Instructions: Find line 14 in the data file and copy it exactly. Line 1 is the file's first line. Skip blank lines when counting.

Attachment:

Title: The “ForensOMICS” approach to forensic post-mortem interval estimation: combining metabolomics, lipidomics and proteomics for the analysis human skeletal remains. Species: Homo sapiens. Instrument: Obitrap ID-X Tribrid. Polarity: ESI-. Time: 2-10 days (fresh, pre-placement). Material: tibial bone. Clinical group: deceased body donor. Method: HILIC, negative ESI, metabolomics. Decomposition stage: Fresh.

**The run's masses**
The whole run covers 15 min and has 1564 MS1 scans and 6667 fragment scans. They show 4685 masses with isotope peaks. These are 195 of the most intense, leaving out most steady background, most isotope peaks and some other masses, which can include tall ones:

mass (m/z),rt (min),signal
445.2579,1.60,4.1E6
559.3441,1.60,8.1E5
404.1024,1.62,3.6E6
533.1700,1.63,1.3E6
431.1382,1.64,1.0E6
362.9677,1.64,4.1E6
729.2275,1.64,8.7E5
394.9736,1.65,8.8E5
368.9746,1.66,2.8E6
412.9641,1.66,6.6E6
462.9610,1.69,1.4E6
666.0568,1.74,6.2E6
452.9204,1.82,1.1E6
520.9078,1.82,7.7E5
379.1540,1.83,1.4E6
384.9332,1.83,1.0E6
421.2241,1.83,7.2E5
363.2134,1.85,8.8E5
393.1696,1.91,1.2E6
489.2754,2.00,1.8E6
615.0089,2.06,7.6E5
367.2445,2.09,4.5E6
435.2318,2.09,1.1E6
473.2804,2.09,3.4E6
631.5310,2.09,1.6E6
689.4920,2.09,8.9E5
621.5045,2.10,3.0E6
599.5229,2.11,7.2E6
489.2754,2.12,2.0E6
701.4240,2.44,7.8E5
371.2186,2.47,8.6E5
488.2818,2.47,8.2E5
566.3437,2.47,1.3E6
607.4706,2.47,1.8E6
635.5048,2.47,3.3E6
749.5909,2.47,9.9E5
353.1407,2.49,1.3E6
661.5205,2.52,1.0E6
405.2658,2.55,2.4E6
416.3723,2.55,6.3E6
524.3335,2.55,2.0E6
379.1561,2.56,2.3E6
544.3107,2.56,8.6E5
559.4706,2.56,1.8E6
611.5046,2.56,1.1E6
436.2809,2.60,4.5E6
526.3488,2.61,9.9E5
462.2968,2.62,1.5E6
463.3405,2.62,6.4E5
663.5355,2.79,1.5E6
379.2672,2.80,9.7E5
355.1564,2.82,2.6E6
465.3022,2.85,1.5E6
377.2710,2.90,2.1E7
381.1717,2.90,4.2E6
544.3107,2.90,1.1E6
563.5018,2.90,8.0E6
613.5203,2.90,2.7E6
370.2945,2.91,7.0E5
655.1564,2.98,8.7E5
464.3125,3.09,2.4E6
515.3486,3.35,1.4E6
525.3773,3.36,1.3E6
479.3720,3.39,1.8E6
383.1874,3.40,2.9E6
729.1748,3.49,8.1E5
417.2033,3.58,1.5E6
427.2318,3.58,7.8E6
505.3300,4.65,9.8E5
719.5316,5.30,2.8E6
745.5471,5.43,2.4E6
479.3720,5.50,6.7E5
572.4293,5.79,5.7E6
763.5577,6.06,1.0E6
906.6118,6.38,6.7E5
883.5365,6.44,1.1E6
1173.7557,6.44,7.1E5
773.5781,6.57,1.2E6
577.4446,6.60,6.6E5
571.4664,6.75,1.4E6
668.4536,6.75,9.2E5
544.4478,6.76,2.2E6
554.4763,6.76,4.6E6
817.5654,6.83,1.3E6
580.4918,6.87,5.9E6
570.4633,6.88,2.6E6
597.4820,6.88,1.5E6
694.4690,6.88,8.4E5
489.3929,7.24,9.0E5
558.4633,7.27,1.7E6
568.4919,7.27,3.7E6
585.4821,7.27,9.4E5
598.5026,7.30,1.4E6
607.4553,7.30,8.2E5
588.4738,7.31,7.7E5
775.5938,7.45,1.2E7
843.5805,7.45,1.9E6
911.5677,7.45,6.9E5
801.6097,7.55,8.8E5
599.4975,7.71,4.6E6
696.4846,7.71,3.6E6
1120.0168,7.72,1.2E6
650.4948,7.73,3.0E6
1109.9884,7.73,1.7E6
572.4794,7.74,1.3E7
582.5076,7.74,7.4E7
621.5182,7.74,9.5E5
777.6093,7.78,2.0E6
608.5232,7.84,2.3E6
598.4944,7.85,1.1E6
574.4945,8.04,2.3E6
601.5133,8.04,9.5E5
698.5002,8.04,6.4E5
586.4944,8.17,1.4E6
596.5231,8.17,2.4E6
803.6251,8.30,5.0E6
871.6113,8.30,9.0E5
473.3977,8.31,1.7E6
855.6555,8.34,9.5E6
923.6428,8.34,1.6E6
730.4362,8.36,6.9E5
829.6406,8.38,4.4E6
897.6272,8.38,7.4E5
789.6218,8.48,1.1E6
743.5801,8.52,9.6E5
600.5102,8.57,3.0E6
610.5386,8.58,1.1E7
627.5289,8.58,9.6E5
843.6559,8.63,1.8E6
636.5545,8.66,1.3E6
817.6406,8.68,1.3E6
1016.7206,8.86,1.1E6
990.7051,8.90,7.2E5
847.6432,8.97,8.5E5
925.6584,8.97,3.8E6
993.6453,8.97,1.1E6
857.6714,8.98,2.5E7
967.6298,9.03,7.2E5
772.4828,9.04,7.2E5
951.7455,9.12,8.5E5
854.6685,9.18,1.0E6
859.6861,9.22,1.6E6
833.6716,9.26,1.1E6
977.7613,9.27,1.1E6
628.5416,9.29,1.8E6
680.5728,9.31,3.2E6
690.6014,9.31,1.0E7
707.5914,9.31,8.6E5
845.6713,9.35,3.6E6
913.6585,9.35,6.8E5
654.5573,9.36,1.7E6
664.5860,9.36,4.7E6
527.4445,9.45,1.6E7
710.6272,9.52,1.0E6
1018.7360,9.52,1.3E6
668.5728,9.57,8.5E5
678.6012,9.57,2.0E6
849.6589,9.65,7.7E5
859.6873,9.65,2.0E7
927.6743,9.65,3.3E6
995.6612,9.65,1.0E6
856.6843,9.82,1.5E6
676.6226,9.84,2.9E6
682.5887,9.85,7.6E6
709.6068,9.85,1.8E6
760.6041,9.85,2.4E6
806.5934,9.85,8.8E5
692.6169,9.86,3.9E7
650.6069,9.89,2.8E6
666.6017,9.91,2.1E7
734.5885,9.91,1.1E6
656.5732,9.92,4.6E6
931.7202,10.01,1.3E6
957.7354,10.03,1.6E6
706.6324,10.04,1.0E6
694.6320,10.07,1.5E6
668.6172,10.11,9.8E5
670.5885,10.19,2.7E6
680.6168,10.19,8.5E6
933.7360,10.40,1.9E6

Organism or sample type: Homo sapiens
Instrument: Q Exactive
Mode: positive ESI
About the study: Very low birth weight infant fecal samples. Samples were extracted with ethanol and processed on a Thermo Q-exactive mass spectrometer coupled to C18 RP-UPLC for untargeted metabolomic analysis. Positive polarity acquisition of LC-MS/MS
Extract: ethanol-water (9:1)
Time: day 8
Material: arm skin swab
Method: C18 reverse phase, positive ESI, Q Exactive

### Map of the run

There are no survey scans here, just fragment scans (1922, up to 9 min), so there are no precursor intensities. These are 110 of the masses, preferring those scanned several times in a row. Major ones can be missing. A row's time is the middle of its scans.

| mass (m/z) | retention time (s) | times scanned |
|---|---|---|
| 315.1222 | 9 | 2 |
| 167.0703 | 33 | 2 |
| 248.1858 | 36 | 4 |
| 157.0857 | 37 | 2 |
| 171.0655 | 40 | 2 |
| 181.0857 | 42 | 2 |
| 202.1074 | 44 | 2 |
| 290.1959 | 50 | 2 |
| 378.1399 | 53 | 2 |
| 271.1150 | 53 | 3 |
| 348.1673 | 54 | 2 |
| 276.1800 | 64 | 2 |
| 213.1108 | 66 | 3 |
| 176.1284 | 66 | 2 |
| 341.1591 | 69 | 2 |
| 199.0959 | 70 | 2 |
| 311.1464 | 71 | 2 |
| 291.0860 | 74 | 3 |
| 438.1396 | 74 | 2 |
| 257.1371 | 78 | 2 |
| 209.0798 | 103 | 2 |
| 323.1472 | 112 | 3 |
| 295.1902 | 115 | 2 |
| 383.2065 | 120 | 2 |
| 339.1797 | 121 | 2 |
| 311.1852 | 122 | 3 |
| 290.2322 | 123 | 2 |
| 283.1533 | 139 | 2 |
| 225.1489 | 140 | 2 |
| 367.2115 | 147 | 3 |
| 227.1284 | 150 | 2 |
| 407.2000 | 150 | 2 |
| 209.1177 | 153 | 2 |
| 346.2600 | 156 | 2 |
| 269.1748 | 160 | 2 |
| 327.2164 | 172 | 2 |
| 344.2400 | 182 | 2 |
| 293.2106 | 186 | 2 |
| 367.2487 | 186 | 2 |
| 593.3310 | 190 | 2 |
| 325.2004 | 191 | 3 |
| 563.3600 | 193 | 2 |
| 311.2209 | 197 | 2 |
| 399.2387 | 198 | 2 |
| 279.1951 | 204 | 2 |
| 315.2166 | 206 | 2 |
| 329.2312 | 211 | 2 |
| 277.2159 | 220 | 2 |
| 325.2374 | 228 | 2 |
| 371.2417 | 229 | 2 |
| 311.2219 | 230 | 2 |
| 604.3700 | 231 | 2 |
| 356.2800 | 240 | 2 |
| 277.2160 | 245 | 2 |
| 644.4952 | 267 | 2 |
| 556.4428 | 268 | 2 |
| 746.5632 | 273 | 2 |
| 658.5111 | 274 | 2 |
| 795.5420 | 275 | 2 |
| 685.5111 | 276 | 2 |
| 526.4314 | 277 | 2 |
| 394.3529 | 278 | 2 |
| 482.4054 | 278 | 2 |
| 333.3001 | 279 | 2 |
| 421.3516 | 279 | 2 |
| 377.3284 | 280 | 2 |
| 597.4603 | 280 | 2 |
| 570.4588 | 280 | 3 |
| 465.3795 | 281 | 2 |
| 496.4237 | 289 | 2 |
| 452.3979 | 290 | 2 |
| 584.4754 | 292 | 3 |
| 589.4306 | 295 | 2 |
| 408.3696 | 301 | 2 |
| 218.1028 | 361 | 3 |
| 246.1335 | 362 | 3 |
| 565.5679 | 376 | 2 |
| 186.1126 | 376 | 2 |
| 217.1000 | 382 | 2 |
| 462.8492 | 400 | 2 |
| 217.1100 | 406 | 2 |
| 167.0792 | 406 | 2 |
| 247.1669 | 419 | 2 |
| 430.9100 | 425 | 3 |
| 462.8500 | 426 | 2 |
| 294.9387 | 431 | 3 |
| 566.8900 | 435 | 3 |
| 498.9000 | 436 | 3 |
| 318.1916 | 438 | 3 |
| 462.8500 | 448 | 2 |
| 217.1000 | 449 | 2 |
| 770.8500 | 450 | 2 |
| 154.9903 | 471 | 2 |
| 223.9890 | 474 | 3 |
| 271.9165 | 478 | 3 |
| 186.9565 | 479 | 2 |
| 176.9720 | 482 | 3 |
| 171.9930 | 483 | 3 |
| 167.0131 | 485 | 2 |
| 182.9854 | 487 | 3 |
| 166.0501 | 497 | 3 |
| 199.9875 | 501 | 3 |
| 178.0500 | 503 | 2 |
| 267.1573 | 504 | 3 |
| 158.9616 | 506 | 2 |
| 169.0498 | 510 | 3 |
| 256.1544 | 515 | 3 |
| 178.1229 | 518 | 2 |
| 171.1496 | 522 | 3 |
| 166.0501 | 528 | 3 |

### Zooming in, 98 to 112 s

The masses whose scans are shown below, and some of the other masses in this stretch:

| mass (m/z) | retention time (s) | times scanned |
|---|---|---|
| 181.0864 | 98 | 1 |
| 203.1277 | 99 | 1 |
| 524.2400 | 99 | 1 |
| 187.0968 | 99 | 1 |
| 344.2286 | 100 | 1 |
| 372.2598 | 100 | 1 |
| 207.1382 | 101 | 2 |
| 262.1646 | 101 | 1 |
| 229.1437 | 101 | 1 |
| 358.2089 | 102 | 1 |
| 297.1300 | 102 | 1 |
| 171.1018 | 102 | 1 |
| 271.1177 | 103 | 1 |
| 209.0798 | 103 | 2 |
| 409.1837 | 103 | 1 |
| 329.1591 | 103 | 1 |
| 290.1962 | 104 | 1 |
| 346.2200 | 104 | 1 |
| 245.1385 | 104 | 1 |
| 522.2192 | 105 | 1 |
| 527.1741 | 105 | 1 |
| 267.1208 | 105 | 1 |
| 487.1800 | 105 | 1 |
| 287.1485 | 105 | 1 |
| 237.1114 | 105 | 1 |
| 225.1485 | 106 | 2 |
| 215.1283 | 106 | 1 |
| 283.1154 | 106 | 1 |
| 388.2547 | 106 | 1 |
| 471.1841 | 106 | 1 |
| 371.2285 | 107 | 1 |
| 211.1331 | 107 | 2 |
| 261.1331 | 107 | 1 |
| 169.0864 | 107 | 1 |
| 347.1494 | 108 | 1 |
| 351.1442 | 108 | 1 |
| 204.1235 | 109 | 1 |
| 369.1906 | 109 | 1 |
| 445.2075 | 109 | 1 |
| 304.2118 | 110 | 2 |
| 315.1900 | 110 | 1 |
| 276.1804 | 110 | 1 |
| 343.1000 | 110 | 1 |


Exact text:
412.9641,1.66,6.6E6